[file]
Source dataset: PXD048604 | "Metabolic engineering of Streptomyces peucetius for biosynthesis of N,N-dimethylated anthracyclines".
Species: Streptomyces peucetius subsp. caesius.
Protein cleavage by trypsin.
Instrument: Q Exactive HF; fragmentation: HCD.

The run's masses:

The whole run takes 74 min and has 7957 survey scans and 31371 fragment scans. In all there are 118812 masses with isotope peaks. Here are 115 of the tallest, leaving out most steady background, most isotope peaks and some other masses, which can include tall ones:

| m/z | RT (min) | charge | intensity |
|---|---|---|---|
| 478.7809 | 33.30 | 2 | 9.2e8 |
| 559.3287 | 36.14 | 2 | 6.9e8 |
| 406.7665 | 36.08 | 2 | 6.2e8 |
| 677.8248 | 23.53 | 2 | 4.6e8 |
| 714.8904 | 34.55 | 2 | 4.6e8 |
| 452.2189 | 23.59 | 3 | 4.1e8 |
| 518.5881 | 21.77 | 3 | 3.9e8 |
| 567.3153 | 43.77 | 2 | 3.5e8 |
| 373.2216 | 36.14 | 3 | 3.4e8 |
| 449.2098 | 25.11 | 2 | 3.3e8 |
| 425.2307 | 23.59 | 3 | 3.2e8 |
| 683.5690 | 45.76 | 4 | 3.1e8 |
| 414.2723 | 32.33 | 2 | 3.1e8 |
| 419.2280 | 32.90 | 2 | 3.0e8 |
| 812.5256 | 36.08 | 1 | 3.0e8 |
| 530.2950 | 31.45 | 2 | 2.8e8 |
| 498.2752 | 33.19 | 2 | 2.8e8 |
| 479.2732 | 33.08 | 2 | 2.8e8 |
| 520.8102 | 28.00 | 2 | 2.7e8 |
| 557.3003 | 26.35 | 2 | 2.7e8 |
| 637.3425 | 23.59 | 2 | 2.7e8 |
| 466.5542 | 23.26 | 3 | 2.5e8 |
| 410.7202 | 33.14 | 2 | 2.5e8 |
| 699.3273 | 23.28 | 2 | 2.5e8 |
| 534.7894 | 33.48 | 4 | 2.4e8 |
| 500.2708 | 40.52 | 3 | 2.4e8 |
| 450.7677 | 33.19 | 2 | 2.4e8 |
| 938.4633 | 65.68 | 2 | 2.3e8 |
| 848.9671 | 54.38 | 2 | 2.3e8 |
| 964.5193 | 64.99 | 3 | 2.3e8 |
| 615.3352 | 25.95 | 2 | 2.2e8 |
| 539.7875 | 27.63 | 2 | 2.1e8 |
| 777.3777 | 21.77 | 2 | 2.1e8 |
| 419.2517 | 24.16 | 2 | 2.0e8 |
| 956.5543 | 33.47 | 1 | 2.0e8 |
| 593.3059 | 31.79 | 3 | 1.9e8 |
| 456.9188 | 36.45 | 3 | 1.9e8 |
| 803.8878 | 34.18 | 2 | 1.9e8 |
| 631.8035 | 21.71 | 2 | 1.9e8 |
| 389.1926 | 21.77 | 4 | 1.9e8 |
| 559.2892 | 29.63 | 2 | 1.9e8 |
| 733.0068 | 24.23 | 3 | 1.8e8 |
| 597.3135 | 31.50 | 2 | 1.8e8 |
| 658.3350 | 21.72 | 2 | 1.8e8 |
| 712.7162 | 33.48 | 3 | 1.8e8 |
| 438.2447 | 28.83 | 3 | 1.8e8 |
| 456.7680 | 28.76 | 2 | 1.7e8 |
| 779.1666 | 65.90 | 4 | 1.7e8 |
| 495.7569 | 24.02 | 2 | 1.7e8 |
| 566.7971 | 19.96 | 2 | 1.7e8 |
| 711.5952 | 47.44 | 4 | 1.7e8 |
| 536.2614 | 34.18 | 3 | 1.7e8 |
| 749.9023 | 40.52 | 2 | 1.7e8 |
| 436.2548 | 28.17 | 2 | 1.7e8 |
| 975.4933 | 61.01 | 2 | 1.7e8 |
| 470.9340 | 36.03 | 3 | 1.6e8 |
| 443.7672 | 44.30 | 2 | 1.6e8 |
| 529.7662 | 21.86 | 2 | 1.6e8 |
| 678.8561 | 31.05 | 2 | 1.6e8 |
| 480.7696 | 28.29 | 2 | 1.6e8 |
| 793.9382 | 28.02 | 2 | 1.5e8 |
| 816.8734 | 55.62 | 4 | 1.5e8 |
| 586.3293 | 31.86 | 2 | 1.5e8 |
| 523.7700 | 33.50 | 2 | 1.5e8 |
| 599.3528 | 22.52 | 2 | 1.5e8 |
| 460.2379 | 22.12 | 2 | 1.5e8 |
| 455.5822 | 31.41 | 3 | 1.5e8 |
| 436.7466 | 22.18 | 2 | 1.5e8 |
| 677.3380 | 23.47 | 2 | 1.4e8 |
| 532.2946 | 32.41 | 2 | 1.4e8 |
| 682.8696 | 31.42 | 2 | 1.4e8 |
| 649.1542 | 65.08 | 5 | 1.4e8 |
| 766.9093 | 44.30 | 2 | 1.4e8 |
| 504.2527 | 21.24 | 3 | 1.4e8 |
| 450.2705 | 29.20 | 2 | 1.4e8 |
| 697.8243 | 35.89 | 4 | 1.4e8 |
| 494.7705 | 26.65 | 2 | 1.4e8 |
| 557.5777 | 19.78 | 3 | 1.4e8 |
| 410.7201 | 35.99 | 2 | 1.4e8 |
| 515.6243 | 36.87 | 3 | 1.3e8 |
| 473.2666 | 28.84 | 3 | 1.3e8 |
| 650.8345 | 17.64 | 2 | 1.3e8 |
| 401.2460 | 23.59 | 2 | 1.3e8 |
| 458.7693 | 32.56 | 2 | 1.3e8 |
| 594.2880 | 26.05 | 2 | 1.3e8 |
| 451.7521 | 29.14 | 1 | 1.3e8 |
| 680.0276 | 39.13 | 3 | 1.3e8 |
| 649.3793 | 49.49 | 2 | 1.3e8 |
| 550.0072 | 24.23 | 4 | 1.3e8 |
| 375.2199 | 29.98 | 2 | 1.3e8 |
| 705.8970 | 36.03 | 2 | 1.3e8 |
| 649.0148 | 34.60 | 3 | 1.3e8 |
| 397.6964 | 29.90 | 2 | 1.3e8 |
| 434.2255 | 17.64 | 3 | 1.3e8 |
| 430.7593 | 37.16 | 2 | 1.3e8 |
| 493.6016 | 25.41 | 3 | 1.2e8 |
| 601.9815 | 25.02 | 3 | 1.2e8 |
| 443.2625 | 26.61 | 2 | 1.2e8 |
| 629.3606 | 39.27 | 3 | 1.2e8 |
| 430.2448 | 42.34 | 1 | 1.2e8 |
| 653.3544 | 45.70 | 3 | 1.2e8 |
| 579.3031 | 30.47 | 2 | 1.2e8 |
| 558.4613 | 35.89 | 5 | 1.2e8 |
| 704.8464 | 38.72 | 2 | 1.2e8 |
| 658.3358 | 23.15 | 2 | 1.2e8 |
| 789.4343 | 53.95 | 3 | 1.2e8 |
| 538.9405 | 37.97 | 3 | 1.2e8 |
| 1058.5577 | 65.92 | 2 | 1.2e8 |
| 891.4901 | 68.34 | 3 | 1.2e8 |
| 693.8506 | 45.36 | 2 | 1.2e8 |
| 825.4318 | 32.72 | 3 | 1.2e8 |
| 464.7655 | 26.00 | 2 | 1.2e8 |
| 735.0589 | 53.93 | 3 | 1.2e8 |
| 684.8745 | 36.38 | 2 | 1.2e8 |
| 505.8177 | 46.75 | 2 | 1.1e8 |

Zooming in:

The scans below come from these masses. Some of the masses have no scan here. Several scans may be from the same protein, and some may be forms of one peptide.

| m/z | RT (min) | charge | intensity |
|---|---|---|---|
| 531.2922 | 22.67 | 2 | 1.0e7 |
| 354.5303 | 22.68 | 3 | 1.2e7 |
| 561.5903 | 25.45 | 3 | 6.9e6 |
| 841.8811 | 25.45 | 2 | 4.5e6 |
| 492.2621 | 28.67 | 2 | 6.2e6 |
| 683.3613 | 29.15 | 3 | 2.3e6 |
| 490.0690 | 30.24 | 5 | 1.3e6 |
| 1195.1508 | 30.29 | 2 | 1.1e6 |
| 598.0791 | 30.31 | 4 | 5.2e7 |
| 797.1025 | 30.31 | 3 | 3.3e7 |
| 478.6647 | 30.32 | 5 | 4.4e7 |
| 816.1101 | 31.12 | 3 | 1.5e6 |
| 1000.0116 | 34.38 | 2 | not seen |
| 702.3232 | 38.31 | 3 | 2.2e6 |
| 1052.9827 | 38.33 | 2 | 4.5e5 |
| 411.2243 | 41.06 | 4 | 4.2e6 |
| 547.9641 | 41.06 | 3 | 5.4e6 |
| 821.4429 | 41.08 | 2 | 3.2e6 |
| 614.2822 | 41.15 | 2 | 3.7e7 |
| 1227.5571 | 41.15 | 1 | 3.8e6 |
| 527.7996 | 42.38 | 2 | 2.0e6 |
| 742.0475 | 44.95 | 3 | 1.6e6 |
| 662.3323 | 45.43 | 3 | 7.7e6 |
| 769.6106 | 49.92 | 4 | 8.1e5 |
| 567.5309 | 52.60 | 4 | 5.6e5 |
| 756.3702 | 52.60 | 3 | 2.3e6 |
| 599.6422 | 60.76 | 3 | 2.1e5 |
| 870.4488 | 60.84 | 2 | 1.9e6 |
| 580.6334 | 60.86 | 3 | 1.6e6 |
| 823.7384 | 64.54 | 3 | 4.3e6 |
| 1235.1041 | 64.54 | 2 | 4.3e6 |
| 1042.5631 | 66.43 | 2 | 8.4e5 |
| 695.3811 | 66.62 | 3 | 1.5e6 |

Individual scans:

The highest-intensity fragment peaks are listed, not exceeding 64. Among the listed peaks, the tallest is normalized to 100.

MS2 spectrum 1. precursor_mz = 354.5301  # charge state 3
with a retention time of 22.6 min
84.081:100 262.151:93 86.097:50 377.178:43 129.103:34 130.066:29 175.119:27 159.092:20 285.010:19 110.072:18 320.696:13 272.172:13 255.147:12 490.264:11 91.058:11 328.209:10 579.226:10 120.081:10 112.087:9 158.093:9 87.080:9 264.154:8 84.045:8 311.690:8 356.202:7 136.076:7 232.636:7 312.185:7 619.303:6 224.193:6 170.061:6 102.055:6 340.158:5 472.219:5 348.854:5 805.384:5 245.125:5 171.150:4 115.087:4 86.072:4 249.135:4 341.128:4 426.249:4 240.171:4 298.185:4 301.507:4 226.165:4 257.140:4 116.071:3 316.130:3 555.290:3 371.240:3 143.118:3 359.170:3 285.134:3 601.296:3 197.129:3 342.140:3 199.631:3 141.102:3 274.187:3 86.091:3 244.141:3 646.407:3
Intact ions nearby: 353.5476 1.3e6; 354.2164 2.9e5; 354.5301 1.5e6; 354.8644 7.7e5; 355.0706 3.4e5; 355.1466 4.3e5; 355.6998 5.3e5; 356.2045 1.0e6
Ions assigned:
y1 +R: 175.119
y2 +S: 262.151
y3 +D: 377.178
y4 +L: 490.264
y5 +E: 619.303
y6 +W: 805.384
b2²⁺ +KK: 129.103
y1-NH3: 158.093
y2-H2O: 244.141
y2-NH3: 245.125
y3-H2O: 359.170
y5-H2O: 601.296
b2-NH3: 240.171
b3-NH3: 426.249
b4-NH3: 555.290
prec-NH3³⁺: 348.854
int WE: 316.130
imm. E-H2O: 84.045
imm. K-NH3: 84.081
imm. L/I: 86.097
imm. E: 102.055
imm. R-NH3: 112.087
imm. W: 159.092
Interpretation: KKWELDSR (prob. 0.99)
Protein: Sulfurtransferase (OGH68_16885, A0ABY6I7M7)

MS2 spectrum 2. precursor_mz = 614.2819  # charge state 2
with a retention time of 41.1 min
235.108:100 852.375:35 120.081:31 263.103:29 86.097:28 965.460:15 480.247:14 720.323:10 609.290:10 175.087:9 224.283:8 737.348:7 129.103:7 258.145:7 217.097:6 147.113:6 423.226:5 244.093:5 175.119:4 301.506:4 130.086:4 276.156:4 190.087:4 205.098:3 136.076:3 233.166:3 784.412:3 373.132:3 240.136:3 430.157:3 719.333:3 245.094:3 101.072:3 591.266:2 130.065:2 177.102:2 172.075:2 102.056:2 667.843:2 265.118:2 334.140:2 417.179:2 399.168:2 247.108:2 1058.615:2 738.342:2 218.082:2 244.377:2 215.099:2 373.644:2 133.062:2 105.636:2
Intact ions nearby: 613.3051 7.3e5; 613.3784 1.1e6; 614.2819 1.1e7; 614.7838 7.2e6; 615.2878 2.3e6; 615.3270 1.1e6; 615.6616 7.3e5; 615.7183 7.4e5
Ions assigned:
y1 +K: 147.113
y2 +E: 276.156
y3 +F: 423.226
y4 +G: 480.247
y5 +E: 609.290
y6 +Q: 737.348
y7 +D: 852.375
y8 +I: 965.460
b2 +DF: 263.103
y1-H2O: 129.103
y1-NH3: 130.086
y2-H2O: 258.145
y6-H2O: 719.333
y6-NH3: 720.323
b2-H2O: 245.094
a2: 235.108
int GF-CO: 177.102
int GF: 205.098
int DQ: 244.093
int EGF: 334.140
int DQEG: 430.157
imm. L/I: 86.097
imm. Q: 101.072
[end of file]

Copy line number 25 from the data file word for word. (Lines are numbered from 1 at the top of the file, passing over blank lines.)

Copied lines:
| 498.2752 | 33.19 | 2 | 2.8e8 |